With “No excuses and no exceptions” for not doing so.

But he just ignored my calls and notes and emails, making me crazy, dumping me between a rock and a hard place, wondering if I should dropkick this dude’s sorry ass to the moon or walk away from people I love: parents who gave my school so much of their time; gifted teachers who always had their students on their minds; children who gave me high fives and tender hugs all of the time.

I tried desperately to hang in there, pumping myself up mentally with famous cliché sayings like “When the going gets tough, the tough get going” and, in the same vein, remembering my college coach exhorting us to “Bear Down!” and “Fight Like Wildcats!” and “Get this win!”

To pat myself on the back I managed to make it semi-okay day to day until one day the superintendent made a statement at a meeting, and I had a slightly different take on what he said and raised my hand to say it and, suddenly thought “What the hell am I doing?” as we weren’t supposed to say anything at meetings, just sit and listen.

But, much to my surprise, he looked at me and said, “Yes?” with a “I can’t believe this motherf—-r” raised his hand” look in his eyes and tone in his voice.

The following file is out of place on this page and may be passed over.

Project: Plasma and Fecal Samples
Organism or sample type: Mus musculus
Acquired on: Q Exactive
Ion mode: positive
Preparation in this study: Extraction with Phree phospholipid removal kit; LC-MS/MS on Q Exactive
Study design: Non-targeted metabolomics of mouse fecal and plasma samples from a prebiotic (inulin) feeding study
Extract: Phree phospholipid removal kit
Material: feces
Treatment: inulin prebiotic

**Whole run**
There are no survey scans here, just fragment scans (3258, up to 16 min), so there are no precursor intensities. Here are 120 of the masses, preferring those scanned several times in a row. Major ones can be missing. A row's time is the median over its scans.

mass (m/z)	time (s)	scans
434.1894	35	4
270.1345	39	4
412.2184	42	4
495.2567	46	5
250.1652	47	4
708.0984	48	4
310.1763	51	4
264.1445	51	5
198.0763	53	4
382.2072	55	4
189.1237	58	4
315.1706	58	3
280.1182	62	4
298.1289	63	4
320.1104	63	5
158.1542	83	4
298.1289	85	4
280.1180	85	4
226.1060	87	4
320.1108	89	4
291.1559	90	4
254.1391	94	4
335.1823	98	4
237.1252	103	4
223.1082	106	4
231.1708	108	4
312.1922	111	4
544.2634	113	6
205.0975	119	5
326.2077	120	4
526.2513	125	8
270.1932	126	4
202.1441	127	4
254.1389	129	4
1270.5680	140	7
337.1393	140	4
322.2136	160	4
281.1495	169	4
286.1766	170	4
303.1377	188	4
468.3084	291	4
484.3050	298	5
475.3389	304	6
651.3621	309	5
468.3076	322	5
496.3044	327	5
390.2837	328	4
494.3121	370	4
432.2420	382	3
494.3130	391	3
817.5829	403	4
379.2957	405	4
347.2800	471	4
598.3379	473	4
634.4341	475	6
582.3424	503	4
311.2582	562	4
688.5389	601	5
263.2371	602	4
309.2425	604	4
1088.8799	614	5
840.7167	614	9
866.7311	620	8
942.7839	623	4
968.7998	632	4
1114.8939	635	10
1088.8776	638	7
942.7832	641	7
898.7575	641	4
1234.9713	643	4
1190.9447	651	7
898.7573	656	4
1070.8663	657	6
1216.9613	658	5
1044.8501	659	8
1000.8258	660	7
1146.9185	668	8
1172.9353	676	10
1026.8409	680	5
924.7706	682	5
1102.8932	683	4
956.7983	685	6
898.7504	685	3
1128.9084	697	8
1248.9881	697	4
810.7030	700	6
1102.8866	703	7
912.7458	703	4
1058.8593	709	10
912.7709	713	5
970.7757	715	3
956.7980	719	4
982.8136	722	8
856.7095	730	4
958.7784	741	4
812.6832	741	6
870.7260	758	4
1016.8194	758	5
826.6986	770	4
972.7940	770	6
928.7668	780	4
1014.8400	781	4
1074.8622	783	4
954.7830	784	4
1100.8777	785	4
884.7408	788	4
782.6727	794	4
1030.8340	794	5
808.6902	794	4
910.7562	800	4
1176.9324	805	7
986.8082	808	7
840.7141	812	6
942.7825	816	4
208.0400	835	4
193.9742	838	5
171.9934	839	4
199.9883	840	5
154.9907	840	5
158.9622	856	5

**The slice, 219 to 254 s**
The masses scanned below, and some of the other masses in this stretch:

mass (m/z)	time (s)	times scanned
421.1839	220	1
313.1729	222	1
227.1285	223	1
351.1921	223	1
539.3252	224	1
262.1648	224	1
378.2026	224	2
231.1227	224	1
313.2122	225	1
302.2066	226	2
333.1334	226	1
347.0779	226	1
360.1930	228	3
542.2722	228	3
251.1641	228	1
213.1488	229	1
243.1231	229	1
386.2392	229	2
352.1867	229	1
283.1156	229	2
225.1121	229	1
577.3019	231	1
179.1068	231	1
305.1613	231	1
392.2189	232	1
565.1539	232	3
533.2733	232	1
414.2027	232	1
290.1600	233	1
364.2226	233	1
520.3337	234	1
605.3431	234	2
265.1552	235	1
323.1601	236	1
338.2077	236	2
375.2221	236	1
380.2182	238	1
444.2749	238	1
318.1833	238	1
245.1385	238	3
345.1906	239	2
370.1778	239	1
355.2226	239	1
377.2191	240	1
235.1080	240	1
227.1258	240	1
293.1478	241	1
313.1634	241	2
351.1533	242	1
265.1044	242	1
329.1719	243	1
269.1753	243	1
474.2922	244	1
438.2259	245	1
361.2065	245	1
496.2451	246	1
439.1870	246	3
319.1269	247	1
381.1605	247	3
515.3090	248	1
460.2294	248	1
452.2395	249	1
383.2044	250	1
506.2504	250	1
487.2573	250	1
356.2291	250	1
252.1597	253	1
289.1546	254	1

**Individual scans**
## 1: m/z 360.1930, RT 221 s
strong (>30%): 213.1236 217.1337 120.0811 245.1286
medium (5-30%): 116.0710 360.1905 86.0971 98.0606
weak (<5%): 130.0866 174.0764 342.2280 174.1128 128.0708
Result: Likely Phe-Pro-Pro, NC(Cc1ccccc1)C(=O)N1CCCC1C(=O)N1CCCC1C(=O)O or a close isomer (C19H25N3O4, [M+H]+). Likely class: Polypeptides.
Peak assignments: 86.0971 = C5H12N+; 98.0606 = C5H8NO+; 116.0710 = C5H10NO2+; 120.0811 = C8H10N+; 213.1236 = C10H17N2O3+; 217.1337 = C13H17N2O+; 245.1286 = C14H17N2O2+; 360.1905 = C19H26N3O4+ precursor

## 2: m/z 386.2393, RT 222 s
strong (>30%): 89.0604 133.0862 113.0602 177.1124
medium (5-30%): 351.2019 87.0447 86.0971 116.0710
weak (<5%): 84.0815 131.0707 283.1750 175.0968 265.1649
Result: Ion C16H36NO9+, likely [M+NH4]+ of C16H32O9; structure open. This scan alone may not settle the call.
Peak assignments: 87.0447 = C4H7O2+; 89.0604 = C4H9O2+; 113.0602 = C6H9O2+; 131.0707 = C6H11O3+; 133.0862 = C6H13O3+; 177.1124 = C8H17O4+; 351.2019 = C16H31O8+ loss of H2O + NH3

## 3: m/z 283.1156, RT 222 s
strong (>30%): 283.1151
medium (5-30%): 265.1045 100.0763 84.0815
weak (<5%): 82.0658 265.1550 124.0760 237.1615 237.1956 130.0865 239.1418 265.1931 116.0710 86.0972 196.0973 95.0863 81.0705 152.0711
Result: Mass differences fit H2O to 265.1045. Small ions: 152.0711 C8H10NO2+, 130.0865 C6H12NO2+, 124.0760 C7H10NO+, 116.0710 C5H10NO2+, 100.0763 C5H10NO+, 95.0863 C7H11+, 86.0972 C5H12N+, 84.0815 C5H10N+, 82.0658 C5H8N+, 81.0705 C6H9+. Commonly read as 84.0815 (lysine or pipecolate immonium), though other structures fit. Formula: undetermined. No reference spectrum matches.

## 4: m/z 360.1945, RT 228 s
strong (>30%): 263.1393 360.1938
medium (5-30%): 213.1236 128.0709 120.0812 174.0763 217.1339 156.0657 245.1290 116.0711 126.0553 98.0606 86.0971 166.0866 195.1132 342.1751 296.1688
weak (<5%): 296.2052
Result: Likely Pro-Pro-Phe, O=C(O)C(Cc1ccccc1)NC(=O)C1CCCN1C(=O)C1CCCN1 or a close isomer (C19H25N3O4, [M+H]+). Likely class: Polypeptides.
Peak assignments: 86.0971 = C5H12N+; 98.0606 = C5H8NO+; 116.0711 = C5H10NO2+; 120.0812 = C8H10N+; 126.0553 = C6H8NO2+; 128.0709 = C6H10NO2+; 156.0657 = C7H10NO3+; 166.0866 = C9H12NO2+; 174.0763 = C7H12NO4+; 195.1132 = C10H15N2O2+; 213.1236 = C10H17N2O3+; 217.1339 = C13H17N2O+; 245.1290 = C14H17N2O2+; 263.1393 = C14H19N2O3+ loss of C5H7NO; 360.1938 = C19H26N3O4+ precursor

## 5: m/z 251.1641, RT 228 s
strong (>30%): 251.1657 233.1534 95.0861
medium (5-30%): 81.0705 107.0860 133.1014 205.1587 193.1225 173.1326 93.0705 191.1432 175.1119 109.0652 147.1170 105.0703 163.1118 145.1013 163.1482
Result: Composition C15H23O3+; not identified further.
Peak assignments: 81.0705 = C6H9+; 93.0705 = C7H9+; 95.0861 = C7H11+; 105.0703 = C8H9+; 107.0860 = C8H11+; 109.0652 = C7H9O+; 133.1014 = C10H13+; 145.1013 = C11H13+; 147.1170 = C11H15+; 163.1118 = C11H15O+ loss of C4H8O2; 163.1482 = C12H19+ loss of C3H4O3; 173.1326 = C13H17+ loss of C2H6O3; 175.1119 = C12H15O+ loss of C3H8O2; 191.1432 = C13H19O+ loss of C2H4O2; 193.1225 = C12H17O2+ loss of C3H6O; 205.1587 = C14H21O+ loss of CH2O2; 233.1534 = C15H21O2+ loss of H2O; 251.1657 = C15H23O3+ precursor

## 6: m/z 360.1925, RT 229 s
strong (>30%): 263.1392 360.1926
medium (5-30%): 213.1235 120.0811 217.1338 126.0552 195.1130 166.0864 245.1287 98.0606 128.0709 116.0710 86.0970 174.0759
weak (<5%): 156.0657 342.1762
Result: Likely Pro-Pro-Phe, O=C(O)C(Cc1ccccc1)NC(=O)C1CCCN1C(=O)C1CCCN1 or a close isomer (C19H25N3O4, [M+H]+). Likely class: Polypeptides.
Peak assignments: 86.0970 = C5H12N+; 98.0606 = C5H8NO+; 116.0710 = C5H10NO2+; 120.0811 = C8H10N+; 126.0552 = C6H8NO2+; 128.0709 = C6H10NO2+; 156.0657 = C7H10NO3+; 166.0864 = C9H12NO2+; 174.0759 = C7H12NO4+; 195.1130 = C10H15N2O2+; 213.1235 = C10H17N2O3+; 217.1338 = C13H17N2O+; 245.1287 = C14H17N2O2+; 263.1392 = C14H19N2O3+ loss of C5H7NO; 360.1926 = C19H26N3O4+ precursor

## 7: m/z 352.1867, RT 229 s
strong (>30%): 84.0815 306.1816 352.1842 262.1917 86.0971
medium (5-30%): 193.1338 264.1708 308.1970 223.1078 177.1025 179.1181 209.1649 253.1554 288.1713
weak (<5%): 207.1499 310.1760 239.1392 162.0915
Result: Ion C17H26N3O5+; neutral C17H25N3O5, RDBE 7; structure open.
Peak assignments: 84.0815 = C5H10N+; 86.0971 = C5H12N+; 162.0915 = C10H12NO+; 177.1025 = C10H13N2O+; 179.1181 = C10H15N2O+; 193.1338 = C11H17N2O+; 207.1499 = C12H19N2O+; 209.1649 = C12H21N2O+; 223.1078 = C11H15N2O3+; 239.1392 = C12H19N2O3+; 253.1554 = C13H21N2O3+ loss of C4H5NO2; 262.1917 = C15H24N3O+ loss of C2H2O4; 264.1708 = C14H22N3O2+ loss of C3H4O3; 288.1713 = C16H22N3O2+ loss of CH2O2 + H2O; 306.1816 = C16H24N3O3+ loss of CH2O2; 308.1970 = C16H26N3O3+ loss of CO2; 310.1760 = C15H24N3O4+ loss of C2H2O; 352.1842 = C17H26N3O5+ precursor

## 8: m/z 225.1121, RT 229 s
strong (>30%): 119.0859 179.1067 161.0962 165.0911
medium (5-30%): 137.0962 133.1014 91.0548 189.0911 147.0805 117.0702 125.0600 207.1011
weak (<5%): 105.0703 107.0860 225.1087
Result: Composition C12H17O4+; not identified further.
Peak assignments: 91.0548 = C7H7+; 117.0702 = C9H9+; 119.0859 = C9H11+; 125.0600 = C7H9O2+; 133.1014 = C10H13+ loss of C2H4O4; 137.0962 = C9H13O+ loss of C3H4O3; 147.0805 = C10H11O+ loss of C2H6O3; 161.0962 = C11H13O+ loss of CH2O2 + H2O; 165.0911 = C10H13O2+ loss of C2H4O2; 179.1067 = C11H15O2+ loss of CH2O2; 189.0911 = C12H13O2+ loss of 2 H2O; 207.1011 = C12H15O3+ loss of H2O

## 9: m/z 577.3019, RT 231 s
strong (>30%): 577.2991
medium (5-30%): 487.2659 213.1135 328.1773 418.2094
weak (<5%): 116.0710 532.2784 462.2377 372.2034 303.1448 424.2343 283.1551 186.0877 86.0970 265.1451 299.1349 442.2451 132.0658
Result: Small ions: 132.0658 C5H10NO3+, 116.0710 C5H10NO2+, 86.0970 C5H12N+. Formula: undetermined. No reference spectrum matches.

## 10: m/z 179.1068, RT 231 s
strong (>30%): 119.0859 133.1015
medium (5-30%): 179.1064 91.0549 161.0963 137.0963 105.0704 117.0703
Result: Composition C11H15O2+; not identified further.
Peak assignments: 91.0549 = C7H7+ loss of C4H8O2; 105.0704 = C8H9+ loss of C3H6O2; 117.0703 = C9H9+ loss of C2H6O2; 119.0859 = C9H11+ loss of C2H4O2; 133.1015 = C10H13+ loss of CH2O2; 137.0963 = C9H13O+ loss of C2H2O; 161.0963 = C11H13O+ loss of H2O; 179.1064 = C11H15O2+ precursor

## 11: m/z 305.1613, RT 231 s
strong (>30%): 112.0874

And I stood up and spoke for a couple of minutes or so and, when I was done, before my butt touched my chair, he took in a deep breath of air and said “And as I was saying”… As though I didn’t even exist.

For all of my, up to that date, 60 years, I had never been utterly dismissed like that. Hey, Jim Crow acknowledged me, even left me notes in southern bus and train stations telling me which water fountains I was to use if I wanted to cop a drink.

His blatant rejection of me touched some dark place inside me I didn’t even know I had. If he had been right in front of me I have no idea what I might have done other than make three more black kids children of a father in lockup.

The anger I felt was so overwhelming I hoped I would never feel that way about another human being ever again.

And then along comes the 45th president of the United States. But, that’s another story for another date.

It was obvious to me, in that moment in time, that the only freedom I had in the system was the freedom to skedaddle. “Git my hat,” as we used to say back in my day. “Split the scene.” “Amscray.”

And that decision, like I said, has made me as free as I’ve ever been or will ever be.

When I signed the “y” in my last name on my retirement papers, I left the building feeling like I was Bojangles joyfully tap dancing down stairs with a big smile on my face into a life where TGIF comes every day for a man who no longer has to work for his pay.

And I have to say that I fully understand that I’m blessed and can’t help but wish that all of humankind could enjoy the kind of freedom I possess.

Freedoms that keep alive my “Freedom State of Mind.”

{ 2 comments… read them below or add one }

Thomas Gayton August 21, 2019 at 1:44 pm

When every day we see them lost
by Legal Lynching
Easy targets for police and the press
to stigmatize and demonize
because of our color

Why? I wonder
must we relive America’s bloody history
of Slavery, Black Codes and Jim Crow
with daily accounts of Legal Lynching
in this New Century
Why do Black Deaths matter?


Suzi August 21, 2019 at 3:59 pm

Great article once again my friend!